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Thankful After a Past of Parties, Drugs & Abortion

A 700 Club Interview with Dustin Garrett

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Compelled by the Gospel, PPL equips Presbyterians to champion human life at every stage

“Having a family that, you know, liked to party, that liked to spend time doing that. I didn't have to reach out very far. I didn't have to look very hard to find substances to abuse,” Dustin remembers.

With little supervision, he had easy access to drugs, alcohol, and time alone with girls.

“I was real young when, you know, I began to, you know, engage in all sorts of sexual activity,” said Dustin.

When he was 15, he had found out his girlfriend was pregnant.

Dustin looks back, “I remember just being absolutely terrified. I mean, I was 15 years old and I just got a call from my girlfriend that she was pregnant. And her mom heard it.”

Dustin remembers all the parents meeting in her basement, “Everything we heard was, if you have a child, it's gonna ruin your life. Your life is over.  When we got out of that meeting there, it had been decided that she would have an abortion, and that I would help pay for it.  I can be honest and say there was like this relief that came over me. Because it was like, okay, this problem is-is now gonna be gone.”

Unfortunately for Dustin the problem had only changed. After the abortion his relief turned to heartache.

Solemnly Dustin recalls, “I can literally still hear the phone call that happened after she had the abortion. Uh she was a really tough girl, but it – she was so-sobbing like, weeping over the phone. Like-like something traumatic had just happened. And she described kind of the cold instruments that were used and like the room that she was in, and-and how terrible that it was. And-and I didn't – I didn't – I didn't know what to say. Instead of it being a problem that needed to go away, that's when it-it sunk into me that like, oh, like – was this a boy or a girl, or what it looked like, or like what happened to it.”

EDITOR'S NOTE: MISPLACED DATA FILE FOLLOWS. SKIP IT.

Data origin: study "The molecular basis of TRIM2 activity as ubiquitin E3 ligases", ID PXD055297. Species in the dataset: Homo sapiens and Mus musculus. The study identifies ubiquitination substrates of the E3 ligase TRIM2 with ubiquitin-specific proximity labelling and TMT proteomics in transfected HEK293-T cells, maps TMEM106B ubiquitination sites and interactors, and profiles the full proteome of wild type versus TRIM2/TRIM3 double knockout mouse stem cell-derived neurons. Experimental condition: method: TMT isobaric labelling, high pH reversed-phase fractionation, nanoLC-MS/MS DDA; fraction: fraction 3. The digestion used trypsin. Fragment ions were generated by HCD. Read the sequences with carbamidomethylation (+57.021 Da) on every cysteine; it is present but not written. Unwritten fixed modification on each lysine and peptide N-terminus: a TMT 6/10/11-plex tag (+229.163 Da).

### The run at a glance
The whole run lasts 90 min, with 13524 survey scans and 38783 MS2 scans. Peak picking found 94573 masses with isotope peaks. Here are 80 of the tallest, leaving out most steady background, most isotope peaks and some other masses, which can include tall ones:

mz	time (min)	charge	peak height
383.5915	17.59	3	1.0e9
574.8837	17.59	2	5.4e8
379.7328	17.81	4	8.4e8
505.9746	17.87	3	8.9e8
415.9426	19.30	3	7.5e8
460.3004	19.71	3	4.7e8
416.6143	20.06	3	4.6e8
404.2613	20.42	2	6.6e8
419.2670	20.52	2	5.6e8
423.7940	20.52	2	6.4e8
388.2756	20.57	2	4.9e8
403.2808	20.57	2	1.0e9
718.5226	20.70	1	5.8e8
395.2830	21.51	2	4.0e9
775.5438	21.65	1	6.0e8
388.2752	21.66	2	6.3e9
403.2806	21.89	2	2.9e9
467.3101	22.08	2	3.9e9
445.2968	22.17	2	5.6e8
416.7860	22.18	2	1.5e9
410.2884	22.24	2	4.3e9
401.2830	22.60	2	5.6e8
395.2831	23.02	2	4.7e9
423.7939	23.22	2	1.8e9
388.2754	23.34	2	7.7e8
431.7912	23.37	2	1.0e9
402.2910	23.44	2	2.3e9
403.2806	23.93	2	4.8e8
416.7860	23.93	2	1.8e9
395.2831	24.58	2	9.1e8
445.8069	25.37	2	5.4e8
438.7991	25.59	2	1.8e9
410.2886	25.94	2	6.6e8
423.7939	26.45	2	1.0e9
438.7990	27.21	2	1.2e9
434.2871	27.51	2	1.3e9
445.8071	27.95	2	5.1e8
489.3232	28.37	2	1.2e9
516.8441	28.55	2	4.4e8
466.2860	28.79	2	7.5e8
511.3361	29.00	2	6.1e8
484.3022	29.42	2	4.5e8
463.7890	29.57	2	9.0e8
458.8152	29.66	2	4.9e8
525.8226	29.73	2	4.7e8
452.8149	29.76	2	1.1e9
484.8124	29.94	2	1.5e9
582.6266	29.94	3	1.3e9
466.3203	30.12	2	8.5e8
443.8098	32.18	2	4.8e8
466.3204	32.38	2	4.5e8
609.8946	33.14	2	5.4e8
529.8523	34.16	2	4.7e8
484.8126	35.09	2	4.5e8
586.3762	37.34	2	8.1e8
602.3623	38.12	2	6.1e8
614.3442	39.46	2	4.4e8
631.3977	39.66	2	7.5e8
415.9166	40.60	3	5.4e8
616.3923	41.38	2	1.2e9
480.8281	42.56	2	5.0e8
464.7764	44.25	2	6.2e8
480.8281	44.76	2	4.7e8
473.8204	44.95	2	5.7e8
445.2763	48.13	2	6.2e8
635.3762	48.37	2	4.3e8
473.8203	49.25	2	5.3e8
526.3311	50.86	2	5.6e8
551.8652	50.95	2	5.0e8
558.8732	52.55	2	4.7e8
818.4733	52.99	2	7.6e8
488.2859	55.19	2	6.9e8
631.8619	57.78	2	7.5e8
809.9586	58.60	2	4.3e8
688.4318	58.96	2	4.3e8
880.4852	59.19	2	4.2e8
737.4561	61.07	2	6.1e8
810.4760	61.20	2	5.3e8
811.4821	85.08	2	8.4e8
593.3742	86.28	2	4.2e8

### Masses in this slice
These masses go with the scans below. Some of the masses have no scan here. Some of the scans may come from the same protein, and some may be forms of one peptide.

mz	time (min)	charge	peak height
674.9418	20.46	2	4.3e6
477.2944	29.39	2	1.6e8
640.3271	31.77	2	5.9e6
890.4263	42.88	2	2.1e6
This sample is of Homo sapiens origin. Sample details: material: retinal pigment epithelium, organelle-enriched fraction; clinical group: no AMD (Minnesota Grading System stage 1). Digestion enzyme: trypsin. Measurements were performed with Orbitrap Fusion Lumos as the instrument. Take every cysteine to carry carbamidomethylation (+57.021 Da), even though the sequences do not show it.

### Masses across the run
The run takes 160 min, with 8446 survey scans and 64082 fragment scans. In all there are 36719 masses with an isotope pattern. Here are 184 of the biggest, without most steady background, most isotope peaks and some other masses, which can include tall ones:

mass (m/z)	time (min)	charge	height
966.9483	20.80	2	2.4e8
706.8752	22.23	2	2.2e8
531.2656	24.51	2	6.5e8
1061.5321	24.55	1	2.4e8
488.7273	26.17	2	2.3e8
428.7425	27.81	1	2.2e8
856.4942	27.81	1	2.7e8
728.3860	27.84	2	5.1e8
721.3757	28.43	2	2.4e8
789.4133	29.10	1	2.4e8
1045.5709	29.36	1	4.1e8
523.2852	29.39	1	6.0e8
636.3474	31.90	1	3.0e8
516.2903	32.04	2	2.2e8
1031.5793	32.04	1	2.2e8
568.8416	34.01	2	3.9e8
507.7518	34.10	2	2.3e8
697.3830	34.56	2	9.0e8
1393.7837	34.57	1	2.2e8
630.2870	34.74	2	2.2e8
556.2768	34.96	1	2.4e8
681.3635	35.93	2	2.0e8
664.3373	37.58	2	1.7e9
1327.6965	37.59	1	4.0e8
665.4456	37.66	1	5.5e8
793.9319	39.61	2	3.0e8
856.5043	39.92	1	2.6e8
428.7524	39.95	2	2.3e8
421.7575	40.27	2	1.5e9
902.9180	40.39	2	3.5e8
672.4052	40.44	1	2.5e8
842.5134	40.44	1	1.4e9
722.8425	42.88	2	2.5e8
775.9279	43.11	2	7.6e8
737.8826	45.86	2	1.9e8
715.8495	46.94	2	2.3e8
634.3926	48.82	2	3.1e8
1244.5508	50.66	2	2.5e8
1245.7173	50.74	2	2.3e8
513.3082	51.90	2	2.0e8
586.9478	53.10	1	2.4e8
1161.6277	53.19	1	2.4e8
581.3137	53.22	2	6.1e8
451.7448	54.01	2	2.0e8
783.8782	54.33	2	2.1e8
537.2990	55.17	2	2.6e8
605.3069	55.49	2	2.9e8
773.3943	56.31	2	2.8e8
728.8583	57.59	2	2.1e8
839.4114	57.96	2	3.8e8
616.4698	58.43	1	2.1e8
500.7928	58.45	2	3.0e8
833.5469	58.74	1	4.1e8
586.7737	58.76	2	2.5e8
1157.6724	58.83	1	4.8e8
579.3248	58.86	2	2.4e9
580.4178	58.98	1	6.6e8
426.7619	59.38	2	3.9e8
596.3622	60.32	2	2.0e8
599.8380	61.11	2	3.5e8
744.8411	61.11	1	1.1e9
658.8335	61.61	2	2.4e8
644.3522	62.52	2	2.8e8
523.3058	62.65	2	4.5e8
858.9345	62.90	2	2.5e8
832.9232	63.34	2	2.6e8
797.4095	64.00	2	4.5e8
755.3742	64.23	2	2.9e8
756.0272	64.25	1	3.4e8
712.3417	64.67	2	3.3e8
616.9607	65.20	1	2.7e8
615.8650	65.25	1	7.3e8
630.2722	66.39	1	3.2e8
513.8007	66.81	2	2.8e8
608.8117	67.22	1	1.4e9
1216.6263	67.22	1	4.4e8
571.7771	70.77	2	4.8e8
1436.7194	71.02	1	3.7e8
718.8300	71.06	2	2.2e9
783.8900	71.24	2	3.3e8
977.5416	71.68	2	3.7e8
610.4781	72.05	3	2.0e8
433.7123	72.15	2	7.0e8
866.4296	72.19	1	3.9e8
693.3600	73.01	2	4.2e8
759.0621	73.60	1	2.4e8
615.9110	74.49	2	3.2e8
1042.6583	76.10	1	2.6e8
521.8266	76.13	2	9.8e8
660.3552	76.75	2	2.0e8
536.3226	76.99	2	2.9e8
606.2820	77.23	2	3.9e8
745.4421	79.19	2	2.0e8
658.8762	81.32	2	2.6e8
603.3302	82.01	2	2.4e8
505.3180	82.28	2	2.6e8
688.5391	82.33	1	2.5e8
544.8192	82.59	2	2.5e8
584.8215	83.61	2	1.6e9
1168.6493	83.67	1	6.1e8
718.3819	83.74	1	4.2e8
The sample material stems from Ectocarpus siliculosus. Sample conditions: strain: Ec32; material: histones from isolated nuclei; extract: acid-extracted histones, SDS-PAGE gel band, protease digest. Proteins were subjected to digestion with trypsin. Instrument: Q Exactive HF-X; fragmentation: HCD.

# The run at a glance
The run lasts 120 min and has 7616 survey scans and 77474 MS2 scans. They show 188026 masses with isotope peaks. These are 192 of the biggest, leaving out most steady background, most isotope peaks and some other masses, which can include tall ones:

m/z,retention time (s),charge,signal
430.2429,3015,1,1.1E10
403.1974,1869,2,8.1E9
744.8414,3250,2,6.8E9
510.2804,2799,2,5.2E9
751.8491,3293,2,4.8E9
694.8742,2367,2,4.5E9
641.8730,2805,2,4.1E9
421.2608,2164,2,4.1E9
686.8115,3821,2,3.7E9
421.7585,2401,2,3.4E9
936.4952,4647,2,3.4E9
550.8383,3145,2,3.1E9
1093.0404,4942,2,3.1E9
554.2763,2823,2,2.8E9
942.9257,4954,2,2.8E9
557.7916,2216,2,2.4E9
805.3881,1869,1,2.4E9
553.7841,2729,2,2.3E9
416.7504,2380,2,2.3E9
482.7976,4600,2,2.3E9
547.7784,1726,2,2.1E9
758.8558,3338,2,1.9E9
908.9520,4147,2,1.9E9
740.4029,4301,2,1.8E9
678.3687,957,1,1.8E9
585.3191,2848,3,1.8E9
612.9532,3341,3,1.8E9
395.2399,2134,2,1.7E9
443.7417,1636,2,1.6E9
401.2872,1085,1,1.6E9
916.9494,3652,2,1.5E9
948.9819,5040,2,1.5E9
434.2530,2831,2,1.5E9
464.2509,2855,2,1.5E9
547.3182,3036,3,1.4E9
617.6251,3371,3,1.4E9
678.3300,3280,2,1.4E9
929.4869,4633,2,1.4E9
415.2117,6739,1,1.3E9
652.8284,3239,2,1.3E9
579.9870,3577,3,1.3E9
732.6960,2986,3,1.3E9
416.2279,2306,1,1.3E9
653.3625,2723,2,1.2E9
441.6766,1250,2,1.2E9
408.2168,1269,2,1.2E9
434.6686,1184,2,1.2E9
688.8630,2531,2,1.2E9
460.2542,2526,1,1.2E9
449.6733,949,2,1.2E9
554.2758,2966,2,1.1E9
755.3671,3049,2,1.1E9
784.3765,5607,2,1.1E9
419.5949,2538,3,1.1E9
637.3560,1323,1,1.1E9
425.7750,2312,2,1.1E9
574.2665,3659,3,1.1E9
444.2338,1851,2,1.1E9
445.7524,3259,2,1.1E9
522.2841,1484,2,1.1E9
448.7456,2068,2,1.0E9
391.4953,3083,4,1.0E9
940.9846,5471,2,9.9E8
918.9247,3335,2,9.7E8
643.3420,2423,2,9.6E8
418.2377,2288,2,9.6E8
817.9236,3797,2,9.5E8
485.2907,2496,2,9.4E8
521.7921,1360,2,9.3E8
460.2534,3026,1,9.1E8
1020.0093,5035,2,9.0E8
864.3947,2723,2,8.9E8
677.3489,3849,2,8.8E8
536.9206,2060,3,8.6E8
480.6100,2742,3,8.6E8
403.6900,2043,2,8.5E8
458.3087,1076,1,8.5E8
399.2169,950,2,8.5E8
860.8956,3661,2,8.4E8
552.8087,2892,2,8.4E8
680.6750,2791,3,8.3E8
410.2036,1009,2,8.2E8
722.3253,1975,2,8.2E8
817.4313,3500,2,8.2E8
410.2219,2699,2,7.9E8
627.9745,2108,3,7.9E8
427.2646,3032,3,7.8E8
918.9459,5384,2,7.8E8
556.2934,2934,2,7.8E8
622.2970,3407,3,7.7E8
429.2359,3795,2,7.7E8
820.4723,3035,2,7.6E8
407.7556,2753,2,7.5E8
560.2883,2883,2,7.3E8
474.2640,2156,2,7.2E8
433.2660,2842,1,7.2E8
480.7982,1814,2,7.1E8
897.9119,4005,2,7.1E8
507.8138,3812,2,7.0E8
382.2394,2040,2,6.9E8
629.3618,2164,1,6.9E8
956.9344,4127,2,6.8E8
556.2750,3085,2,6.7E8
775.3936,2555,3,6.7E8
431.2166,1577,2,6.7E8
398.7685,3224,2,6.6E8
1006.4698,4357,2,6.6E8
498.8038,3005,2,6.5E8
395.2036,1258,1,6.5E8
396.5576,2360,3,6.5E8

Dustin continues, “We couldn't bear to talk about it. And It plunged us into this spiral of drug addiction that was just awful and that ultimately took my girlfriend's life.”

Dustin’s turned to drugs to escape the feelings of shame, “I began to just get worse and worse. You know, shooting up heroin every day and stealing money and robbing houses. And I began to get arrested and actually then go to jail.  It was one of those times that I got arrested and went to jail that they ended up putting me on the suicide floor of the jail. In my heart, I knew that if I died, I didn't know what would happen to me. I was scared of what would happen if I died.”

Suffering from heroin withdrawals in jail, Dustin remembered from his youth what his grandmother told him.

“She communicated to us that there is a God, that Jesus is a Savior and He is who you need. And in that moment in the jail cell, I cried out, ‘Jesus, please save me. If you're there, please save me.’  And something changed in my heart, like something changed to where I just had my spirit just testified that this Jesus is what I needed.”

He was released from jail but didn’t know how to follow Jesus and fell back into old habits and ended up homeless.  

He reflects on that season of life, “I still tried to do things in my own strength. And the Lord allowed this timeframe of me just failing and failing. And it wasn't until I ended up in a homeless shelter and some men came alongside of me, actually opened up the Bible and began to go, ‘This is who you are.’ ‘This is who Jesus is. This is what Jesus said. This is the God of the Bible.’ And I began to say ‘no’ to the things that were destroying me, by the grace of God, by the Spirit of God, with the Word of God. And my life has never been the same since then.”

Dustin's faith grew through serving and teaching others about Jesus. Today Dustin works for Samaritan ministries, a pro-life medical sharing ministry. He speaks on their behalf at Winter Jam, a huge annual Christian concert. He still thinks about his past, thankful for god’s forgiveness and grace.

With a tender thoughtfulness Dustin says, “What's really difficult about I think abortion in particular, there's a lot of parts about it that there's no resolve. Meaning like I sit before you today, and with the drugs – there's no more drugs in my life. Whereas with the abortion, I still don't know if it was a boy or a girl. I still wonder what it's like to be a father. And in light of a sovereign God, I can rest and know that even those things that we've done that we just are so ashamed about, He's gracious enough to still love us.”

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